Accuracy, in contrast, refers to the truthfulness of the content of the record. This, Duranti says, “can only be established through content analysis.”
Put another way, records can be authentic (unmanipulated) and reliable (gathered rigorously and conscientiously with no political agenda), but still not be accurate.
Perhaps more usefully for journalists, records can be accurate in relation to the things they relate to but not reliable (because they are missing crucial pieces of information, or are misleading in the questions that they asked). It is at that point that the data journalist might decide to embark on their own data collection exercise to counter the biases or omissions of the organisations who are making claims of truth that could be described as “unreliable”.
The crisis facing trust in records in the digital era is articulated well by Duranti. It used to be the case, for example, that accuracy was “usually inferred on the basis of the degree of the records’ reliability and … only verified when such degree [was] very low.” But Duranti points out that:
“The volatility of the digital medium, the ease of change, editing, and the difficulty of version control, all make it harder to presume accuracy on the traditional bases.”
On reliability, similarly, she notes that:
“Records generated using new information technologies make increasingly difficult to determine when a record is complete and whether the controls established on its creation are either sufficient or effective for anyone to be able to assume its reliability.”
And on authenticity she argues:
“The pervasiveness of increasingly complex, fast-changing computer technology is making the authenticity of electronic records very hard to demonstrate and to preserve [in] the face of incompatibility and obsolescence.”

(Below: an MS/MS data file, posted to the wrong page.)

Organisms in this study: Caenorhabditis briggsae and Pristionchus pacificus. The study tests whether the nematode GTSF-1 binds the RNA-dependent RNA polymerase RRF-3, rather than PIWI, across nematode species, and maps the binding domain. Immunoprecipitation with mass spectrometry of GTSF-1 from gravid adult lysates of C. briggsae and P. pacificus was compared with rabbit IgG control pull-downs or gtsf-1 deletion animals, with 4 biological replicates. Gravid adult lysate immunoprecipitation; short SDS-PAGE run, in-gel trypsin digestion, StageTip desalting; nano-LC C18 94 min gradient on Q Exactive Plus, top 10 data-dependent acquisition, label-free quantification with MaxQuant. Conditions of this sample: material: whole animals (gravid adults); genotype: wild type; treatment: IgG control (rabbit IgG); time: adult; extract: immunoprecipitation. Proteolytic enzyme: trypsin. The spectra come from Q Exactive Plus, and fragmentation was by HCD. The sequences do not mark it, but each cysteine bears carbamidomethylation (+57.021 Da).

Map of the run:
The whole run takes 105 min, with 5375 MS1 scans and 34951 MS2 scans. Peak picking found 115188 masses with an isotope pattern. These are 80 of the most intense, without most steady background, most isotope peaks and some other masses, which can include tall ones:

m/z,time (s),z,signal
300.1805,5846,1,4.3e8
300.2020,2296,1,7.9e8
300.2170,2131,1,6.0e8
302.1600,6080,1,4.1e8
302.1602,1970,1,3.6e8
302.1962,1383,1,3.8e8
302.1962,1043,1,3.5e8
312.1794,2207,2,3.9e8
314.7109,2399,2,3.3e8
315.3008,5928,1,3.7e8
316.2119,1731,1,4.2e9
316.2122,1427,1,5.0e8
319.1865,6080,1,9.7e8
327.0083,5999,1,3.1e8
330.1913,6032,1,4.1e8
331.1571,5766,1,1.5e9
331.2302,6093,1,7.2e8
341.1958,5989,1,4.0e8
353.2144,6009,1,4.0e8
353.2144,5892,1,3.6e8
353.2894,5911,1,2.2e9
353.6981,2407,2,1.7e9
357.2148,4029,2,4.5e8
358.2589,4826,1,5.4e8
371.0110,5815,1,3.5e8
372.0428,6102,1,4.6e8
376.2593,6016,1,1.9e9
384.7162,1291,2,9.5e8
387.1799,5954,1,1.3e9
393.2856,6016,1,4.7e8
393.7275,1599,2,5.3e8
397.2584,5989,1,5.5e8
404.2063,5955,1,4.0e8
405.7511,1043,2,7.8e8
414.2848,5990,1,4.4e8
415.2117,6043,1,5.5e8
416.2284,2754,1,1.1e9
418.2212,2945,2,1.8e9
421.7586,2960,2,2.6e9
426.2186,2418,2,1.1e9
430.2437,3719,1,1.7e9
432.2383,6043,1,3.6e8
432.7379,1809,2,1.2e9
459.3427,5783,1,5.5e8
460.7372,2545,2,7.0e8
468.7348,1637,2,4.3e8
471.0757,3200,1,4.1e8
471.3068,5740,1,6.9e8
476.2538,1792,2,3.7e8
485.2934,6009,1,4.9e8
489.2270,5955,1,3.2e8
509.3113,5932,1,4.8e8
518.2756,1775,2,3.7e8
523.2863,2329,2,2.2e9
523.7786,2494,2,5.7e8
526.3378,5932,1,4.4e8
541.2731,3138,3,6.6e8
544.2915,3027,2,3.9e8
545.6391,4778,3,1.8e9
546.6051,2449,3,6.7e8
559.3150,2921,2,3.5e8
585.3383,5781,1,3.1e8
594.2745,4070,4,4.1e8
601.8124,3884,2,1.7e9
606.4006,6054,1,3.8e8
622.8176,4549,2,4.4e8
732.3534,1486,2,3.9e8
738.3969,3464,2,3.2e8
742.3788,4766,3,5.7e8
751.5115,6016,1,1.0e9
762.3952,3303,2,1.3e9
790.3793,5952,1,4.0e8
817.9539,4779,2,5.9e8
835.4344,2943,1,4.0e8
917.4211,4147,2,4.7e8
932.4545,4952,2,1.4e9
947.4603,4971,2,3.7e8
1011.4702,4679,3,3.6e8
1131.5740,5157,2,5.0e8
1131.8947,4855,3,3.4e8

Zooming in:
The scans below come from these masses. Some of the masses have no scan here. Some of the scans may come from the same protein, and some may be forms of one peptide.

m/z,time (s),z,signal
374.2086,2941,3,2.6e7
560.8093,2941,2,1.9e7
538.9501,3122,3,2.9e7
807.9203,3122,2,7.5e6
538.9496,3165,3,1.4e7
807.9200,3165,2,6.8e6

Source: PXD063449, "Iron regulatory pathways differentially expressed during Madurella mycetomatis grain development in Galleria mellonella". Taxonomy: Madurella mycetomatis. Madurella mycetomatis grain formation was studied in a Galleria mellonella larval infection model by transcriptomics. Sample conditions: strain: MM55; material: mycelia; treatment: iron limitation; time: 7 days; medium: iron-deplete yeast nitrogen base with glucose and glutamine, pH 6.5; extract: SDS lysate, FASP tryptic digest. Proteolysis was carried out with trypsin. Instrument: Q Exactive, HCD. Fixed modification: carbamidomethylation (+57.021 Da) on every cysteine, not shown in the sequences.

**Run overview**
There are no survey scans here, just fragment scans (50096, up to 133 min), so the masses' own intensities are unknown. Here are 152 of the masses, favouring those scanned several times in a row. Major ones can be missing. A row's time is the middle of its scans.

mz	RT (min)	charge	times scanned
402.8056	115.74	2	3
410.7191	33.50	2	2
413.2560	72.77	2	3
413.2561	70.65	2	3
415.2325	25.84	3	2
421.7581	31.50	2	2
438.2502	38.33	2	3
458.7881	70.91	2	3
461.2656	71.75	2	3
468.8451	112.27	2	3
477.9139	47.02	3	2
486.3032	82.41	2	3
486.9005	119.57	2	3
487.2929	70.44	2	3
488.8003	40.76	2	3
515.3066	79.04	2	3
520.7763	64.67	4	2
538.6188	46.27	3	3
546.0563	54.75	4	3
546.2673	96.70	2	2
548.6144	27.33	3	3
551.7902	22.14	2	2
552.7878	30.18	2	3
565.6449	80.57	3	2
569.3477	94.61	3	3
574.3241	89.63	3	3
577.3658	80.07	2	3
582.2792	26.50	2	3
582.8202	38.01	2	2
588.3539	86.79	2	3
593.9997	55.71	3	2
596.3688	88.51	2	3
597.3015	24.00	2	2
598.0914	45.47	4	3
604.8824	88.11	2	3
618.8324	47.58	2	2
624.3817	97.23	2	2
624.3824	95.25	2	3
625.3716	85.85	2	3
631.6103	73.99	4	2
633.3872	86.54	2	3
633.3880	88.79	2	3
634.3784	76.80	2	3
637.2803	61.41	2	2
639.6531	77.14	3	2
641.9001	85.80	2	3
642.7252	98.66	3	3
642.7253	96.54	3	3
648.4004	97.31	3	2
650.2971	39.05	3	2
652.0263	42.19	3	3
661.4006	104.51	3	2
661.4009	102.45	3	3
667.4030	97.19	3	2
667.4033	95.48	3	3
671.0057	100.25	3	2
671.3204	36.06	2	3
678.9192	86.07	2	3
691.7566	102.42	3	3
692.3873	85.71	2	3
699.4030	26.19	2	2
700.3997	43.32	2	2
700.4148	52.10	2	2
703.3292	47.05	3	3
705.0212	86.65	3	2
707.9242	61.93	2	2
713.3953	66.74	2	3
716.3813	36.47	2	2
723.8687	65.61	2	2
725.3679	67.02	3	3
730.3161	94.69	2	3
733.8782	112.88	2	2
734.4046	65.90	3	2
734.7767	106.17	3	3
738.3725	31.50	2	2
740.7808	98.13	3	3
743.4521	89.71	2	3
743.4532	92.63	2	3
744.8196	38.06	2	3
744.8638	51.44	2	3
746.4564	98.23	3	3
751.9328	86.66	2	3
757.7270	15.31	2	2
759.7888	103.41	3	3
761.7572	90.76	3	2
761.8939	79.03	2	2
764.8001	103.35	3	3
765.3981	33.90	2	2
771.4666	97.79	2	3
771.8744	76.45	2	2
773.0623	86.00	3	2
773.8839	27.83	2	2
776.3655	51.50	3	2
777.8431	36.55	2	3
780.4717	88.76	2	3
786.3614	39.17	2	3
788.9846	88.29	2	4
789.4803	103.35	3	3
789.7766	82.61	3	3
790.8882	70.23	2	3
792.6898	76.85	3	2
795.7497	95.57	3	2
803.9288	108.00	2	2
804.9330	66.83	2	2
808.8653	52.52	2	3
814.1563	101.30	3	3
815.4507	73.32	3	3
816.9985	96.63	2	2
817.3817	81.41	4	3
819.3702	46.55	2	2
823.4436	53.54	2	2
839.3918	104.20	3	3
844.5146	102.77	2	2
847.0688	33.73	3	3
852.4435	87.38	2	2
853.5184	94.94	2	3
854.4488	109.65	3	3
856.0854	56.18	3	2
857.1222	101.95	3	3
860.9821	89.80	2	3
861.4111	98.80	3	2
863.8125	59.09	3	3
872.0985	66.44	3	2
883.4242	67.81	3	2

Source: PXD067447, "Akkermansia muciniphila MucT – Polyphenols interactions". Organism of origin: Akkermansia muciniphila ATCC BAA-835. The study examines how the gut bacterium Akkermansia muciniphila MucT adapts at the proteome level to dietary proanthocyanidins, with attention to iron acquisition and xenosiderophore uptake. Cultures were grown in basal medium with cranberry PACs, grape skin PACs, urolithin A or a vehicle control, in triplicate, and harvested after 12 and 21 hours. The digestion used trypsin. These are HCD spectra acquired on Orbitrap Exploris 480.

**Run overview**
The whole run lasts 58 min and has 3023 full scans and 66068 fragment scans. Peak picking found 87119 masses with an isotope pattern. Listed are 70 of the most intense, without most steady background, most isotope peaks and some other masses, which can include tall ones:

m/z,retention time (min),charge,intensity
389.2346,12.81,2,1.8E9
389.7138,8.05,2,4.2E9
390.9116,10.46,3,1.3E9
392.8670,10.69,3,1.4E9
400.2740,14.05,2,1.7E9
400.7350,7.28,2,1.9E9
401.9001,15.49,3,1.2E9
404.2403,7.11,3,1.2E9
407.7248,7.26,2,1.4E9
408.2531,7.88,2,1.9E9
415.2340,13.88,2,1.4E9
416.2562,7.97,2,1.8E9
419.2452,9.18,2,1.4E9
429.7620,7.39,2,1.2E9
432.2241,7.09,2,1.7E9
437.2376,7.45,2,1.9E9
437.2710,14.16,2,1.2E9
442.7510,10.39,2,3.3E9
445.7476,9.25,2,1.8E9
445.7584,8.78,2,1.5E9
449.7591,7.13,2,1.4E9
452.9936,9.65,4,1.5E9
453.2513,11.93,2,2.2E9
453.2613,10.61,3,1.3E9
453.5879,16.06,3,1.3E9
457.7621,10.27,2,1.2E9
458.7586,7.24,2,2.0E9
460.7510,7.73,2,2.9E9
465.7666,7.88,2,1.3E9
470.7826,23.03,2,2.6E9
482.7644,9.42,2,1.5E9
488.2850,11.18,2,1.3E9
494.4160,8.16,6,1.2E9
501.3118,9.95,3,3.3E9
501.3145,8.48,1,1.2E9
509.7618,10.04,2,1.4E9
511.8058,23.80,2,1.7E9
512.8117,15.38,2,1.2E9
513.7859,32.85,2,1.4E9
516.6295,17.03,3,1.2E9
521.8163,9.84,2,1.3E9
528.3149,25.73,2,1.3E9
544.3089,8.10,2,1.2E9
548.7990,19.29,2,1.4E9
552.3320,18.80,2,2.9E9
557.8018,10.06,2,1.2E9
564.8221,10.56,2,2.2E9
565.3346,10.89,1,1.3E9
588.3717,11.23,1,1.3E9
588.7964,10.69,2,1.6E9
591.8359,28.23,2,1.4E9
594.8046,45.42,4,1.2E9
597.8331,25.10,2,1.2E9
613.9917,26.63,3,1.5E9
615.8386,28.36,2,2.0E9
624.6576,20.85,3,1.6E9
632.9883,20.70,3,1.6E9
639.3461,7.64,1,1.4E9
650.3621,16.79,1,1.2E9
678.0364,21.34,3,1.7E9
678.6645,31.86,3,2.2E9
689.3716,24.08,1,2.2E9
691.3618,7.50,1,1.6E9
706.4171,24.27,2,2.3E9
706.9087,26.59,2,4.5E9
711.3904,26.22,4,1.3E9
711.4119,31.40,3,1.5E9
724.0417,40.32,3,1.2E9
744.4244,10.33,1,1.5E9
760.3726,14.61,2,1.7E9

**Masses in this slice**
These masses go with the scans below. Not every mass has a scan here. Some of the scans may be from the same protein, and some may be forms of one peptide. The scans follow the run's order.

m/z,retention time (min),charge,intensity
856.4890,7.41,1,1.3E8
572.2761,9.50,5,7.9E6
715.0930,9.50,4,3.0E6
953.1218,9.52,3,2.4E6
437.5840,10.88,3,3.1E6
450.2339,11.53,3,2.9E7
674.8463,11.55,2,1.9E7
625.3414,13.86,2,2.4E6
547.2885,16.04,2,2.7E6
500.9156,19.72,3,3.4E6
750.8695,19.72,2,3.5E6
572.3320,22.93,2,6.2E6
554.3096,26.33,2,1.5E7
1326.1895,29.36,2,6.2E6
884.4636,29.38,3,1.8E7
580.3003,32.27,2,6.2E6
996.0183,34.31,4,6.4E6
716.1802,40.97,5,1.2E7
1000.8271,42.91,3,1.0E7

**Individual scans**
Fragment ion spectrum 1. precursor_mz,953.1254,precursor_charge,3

All the more need, then, for a framework which allows us to more systematically judge the qualities of the records that we are dealing with (Peter Hirtle’s paper does outline some attempts at improving digital authentication within the archiving community).
Archives are not just facts, but records of action
Aside from the reliability of records it’s worth drawing one more lesson from the literature of archive studies, summed up by Peter Hirtle:
“A document may contain lies, errors, falsehoods, or oversights-but still be evidence of action by an agency. Nor does a record have to be particularly interesting or important, or even something that anyone would ever want to consult again. Pure archival interest in records depends not on their informational content, but on the evidence they provide of government or business activity.”
Hirtle’s paper includes another useful lesson regarding the importance of collections of records:
“By itself, a case file can tell the user a great deal, but it does not reveal whether the individual in question was treated differently from other people in the same situation. To understand a single record in context, one needs the whole series. There may be references from the case file to other records in the same series. Whenever possible, therefore, archivists seek to preserve entire series.”
Records in journalism
These lessons are played out in a number of recent stories: in the Windrush scandal, where records existed for people who arrived in this country, and the story was not about their reliability or authenticity; in Reveal’s investigation into undercounting injuries in Tesla factories: classification was changed (controlled) in a way which reflected the priorities of the business.
It is the lesson of the Bureau Local’s recent investigation into homeless deaths: information was not collected which should have been when a homeless person dies. Government inaction, official carelessness and callousness, extends to the decisions that are made about what to record, how to record it, and how to secure that for the future. Diplomatics gives us a readymade way to think about those stories.